I’ve written about Edwin Morgan before, one of Scotland’s greatest writers, and one of humanity’s most humane men. This new play about his last days in a Glasgow nursing home is written by his friend and successor as Makar, Liz Lochead, herself a great poet and quite brilliant dramatist.
It centres on Morgan’s final days in a Glasgow care home and his relationship with his biographer / friend James McGonigal. As the physical and mental frailty take hold, Morgan is tortured by fears that he is losing the ability to write and by constant nightmares. In a life-affirming act of artistic defiance, McGonigal and Morgan shape and beat those terrible symptoms into a final triumphant collection of poetry, “Dreams and Other Nightmares.”
It’s a bit of a curate’s egg of a play (although it is described in the programme as a “new piece for theatre”, which suggests it isn’t meant to be looked at in any traditional sense). As Morgan’s past unravels before us, there are undeniably poignant moments: Morgan’s brief encounter on a bus with a half-drunk tough which promises so much but has to end after fifteen minutes because his ticket won’t take him past the next stop; watching “The Golden Shot” with his long-time lover, John Scott; the utterly bereft grief he suffers when he learns of Scott’s death a year after they had separated (again). Many of these moments are built around Morgan’s poetry (“Strawberries” features heavily in a scene with Scott), as are those moments when we glimpse the risk-taking Morgan, the man who trawled gay meeting places like Green’s Playhouse or Glasgow Green; “I couldn’t not take risks,” he says, even after the nightmare of the rape scene which sent shock waves through Scottish society when it was published forty years ago. You can see Morgan reading it to secondary students here: Glasgow Green.
However, it suffers a little from the same issues I noted in “Hit Me!” last year. The character of James speaks directly to the audience, revealing biographical details, dates of publication, etc. that are all interesting but, for me, rather mediate the dramatic experience for the audience: as such, we see Morgan through those eyes and not through our own. I wanted more of Morgan’s dreams and nightmares, wanted to hear more of his voice, wanted to become better acquainted with his “life force” that tops and tails the script, and I wanted him to speak directly to me.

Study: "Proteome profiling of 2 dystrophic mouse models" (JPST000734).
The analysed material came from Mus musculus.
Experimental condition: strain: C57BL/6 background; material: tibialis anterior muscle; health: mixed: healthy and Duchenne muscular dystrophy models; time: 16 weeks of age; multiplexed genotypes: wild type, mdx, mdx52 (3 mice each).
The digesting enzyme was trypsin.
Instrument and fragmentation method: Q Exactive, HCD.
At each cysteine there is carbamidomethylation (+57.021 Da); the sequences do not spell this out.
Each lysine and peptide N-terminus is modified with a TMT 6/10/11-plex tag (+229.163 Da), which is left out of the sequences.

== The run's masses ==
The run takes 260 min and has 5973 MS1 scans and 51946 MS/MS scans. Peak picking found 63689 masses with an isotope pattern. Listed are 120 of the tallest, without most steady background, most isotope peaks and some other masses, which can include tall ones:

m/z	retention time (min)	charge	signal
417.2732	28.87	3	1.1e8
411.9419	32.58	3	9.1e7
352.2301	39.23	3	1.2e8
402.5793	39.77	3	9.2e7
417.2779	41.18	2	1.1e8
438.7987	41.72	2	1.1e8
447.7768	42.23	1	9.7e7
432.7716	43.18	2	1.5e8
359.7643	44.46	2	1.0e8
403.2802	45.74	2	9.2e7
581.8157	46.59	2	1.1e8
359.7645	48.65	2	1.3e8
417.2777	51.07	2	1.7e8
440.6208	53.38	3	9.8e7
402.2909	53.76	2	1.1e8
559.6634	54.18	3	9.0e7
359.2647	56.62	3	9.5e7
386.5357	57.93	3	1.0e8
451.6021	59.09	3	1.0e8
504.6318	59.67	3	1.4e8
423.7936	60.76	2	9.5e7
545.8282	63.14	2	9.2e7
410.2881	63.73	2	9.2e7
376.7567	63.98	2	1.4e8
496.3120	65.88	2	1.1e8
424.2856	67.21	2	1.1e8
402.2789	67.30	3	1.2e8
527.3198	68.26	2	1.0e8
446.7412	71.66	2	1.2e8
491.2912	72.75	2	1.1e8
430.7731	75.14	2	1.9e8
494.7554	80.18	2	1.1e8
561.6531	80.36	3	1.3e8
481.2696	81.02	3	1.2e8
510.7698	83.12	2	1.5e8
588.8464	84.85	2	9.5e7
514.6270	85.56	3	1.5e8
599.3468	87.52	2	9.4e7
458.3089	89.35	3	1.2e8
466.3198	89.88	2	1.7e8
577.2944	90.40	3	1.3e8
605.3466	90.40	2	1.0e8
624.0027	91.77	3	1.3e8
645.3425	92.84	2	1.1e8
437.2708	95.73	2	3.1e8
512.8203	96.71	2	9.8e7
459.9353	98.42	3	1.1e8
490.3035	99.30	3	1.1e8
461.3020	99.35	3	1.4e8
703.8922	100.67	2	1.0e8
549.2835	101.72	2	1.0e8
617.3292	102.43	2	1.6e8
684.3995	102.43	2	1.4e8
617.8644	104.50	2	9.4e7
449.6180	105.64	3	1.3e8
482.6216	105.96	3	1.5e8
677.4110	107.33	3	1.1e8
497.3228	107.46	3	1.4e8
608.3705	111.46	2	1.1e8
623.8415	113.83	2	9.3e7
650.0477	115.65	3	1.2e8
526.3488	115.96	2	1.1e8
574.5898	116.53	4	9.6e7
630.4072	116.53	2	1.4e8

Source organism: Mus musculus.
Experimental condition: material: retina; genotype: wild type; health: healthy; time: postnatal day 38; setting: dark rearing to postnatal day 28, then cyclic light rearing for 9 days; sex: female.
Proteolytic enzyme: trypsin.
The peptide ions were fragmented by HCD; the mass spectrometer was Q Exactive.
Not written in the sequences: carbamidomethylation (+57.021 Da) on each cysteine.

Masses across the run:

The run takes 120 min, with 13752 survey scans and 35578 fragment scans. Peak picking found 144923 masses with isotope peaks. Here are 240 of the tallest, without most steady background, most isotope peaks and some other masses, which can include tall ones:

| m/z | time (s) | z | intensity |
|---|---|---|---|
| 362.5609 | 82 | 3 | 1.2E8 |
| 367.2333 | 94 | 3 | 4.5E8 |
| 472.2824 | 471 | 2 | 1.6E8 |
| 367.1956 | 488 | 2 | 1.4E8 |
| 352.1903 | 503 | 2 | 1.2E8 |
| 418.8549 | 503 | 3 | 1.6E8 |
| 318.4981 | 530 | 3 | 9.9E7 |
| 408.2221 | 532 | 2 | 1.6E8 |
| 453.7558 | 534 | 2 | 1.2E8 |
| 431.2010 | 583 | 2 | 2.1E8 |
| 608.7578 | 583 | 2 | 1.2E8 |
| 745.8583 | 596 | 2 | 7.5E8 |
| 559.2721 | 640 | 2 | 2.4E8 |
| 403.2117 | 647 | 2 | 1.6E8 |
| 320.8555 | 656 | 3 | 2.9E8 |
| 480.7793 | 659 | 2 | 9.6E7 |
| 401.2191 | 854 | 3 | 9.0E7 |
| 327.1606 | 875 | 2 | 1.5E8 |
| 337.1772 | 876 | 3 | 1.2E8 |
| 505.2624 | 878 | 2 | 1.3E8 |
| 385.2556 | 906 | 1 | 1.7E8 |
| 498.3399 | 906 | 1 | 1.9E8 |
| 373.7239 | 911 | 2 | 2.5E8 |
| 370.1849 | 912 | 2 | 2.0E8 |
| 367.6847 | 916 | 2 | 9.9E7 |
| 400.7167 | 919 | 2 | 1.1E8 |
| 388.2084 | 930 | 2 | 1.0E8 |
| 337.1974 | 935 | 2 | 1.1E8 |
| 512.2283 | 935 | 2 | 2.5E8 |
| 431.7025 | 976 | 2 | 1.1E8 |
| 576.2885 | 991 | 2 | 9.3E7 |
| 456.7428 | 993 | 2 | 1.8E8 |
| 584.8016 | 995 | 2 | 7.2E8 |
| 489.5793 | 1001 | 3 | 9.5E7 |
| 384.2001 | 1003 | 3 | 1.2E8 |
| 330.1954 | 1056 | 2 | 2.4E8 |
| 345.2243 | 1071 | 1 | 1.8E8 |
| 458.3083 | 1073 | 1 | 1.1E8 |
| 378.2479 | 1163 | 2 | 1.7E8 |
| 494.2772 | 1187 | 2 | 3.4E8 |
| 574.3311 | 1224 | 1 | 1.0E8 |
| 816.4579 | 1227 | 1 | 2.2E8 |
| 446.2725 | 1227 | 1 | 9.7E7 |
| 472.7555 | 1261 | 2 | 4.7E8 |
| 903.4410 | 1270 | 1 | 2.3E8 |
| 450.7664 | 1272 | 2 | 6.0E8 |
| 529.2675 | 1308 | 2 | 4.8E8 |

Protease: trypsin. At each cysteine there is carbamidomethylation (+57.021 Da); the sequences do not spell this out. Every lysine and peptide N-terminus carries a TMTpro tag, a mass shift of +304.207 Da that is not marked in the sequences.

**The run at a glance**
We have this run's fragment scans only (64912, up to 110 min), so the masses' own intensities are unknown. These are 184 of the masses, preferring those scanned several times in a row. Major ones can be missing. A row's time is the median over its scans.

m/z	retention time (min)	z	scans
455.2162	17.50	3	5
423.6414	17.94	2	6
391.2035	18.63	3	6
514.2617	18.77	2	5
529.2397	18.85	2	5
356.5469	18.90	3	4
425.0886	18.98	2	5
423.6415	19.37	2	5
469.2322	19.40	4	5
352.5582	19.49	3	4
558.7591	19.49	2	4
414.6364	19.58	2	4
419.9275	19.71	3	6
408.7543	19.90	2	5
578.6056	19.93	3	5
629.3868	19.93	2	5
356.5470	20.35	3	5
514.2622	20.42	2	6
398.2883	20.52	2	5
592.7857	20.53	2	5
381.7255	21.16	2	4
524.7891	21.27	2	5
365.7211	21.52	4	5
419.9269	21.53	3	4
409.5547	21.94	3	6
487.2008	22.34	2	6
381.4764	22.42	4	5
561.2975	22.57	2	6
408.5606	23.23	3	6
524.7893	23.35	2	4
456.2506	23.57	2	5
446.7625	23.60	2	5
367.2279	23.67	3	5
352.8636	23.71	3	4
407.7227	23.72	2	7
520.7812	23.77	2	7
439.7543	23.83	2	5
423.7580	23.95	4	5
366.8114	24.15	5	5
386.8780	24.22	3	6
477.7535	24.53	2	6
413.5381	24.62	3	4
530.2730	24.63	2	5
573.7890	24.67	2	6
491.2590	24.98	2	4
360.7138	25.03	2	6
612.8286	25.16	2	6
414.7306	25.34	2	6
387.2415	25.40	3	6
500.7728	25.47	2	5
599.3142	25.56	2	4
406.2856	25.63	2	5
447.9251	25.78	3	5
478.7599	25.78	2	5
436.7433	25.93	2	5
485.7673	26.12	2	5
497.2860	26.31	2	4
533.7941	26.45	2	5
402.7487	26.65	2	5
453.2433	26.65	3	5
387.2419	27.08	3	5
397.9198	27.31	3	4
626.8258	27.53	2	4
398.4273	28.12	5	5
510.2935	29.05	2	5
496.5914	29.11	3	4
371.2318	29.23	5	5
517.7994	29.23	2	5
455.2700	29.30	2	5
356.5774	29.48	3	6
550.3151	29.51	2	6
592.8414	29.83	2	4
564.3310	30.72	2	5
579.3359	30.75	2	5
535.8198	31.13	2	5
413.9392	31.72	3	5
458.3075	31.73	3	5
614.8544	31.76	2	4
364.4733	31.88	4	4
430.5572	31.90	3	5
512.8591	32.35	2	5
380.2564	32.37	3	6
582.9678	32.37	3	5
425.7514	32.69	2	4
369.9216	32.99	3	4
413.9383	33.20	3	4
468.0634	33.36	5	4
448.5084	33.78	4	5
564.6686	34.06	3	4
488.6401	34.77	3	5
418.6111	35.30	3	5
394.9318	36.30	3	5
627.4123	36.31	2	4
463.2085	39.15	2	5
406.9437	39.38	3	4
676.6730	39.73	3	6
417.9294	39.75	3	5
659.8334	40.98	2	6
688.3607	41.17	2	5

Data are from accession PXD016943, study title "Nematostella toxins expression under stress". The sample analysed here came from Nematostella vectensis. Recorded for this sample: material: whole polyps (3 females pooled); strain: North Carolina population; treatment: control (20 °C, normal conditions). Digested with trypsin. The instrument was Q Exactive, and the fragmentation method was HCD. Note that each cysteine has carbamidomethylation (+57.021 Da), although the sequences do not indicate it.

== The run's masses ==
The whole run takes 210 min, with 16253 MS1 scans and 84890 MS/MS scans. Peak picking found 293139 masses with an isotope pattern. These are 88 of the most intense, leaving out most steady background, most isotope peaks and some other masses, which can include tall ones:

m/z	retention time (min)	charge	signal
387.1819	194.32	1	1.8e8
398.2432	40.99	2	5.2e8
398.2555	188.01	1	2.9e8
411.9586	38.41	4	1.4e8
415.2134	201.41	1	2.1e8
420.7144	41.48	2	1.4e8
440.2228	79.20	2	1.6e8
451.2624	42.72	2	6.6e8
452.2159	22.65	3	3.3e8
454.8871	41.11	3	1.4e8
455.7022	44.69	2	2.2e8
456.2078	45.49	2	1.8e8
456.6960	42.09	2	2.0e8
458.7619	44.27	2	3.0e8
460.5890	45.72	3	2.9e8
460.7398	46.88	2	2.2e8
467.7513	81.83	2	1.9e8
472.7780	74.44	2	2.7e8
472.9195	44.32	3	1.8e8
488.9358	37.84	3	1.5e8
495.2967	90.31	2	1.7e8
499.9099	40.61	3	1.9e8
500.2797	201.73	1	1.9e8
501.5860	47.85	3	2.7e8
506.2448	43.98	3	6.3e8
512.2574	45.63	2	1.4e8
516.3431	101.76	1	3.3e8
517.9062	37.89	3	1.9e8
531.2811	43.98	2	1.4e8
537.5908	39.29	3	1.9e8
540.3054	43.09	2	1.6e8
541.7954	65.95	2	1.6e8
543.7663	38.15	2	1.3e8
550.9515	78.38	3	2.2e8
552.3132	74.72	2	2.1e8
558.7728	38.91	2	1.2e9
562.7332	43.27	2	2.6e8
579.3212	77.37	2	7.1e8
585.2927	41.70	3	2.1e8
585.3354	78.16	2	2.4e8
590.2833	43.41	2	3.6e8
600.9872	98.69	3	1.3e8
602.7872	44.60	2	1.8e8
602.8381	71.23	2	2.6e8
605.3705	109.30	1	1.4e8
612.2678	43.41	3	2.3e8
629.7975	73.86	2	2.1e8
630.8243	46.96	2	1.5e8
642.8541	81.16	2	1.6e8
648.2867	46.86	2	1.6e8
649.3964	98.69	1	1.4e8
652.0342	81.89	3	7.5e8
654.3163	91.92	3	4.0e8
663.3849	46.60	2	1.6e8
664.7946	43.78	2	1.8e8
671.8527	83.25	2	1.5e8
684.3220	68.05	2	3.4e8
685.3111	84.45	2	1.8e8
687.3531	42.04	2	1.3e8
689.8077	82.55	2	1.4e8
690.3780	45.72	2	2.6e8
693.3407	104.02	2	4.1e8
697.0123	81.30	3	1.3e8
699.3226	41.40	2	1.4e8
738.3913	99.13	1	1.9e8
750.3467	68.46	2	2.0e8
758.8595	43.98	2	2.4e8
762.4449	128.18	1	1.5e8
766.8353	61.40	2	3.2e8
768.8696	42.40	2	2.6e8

But it’s a solid, interesting memorial by a fine dramatist. The production is thoughtful too - Morgan’s care home room looks more like a Soviet era prison cell – and the actors are well up to the job. Davie McKay as Morgan brings out an innocence and occasionally irritating vulnerability that no doubt characterised the poet at the end of his life, and there are glimpses of the tetchiness and ego that members of the public like me rarely saw. It’s also nice to see two actors I’ve worked with. Lewis Howden, who plays James, has a lovely, authoritative presence on both stage and film: he played Tulloch in the BBC Education drama I wrote on “The Cone Gatherers”, and I thought he captured the character’s humanity and solidity very well. You can see him in the programme here.
Great too to see Steven Duffy, who played a central role in “The Practicality of Magnolia”. Steven was terrific, and the on screen relationship he struck up with Sheila Hancock was utterly convincing. You can see him in a clip from it here. Steven and Sheila and the wonderful work of Clara Glynn and the crew created a film that was a hundred times better than I could ever have imagined: I owe them eternal thanks. Steven is also a terrific stage actor: I last saw him playing Biff in “Death of a Salesman”, a hugely difficult part he tackled with ease. In this play, he multi-tasks various characters – John Scott, Morgan’s final “muse” Mark Smith, various shady men, care home employees – and as such provides the texture necessary to hold the drama together, which means he has a tremendous influence. It’s no exaggeration to say that the audience watches him whenever he appears, which is evidence of his powerful stage presence.
Two of my favourite videos on the web at the moment – and both from pals!
First of all, this is a short animation by my friend Cinders McLeod, the brilliant Canadian activist and cartoonist behind “Broomie Law”. Cinders works for the Globe and Mail in Toronto, and this is one in her series of child-friendly introductions to economics. It’s charming, and is beautifully voiced by Cinders and her daughter Anya.
The second clip isn’t actually a talented, beautiful friend: it’s actually the talented, handsome son of a talented, beautiful friend! This is Theo, the son of Clara Glynn, the film maker who directed “The Practicality of Magnolia”. Here he is with Brian Cox, who also starred in the film. Isn’t Theo just fantastic!
Just lovely clips!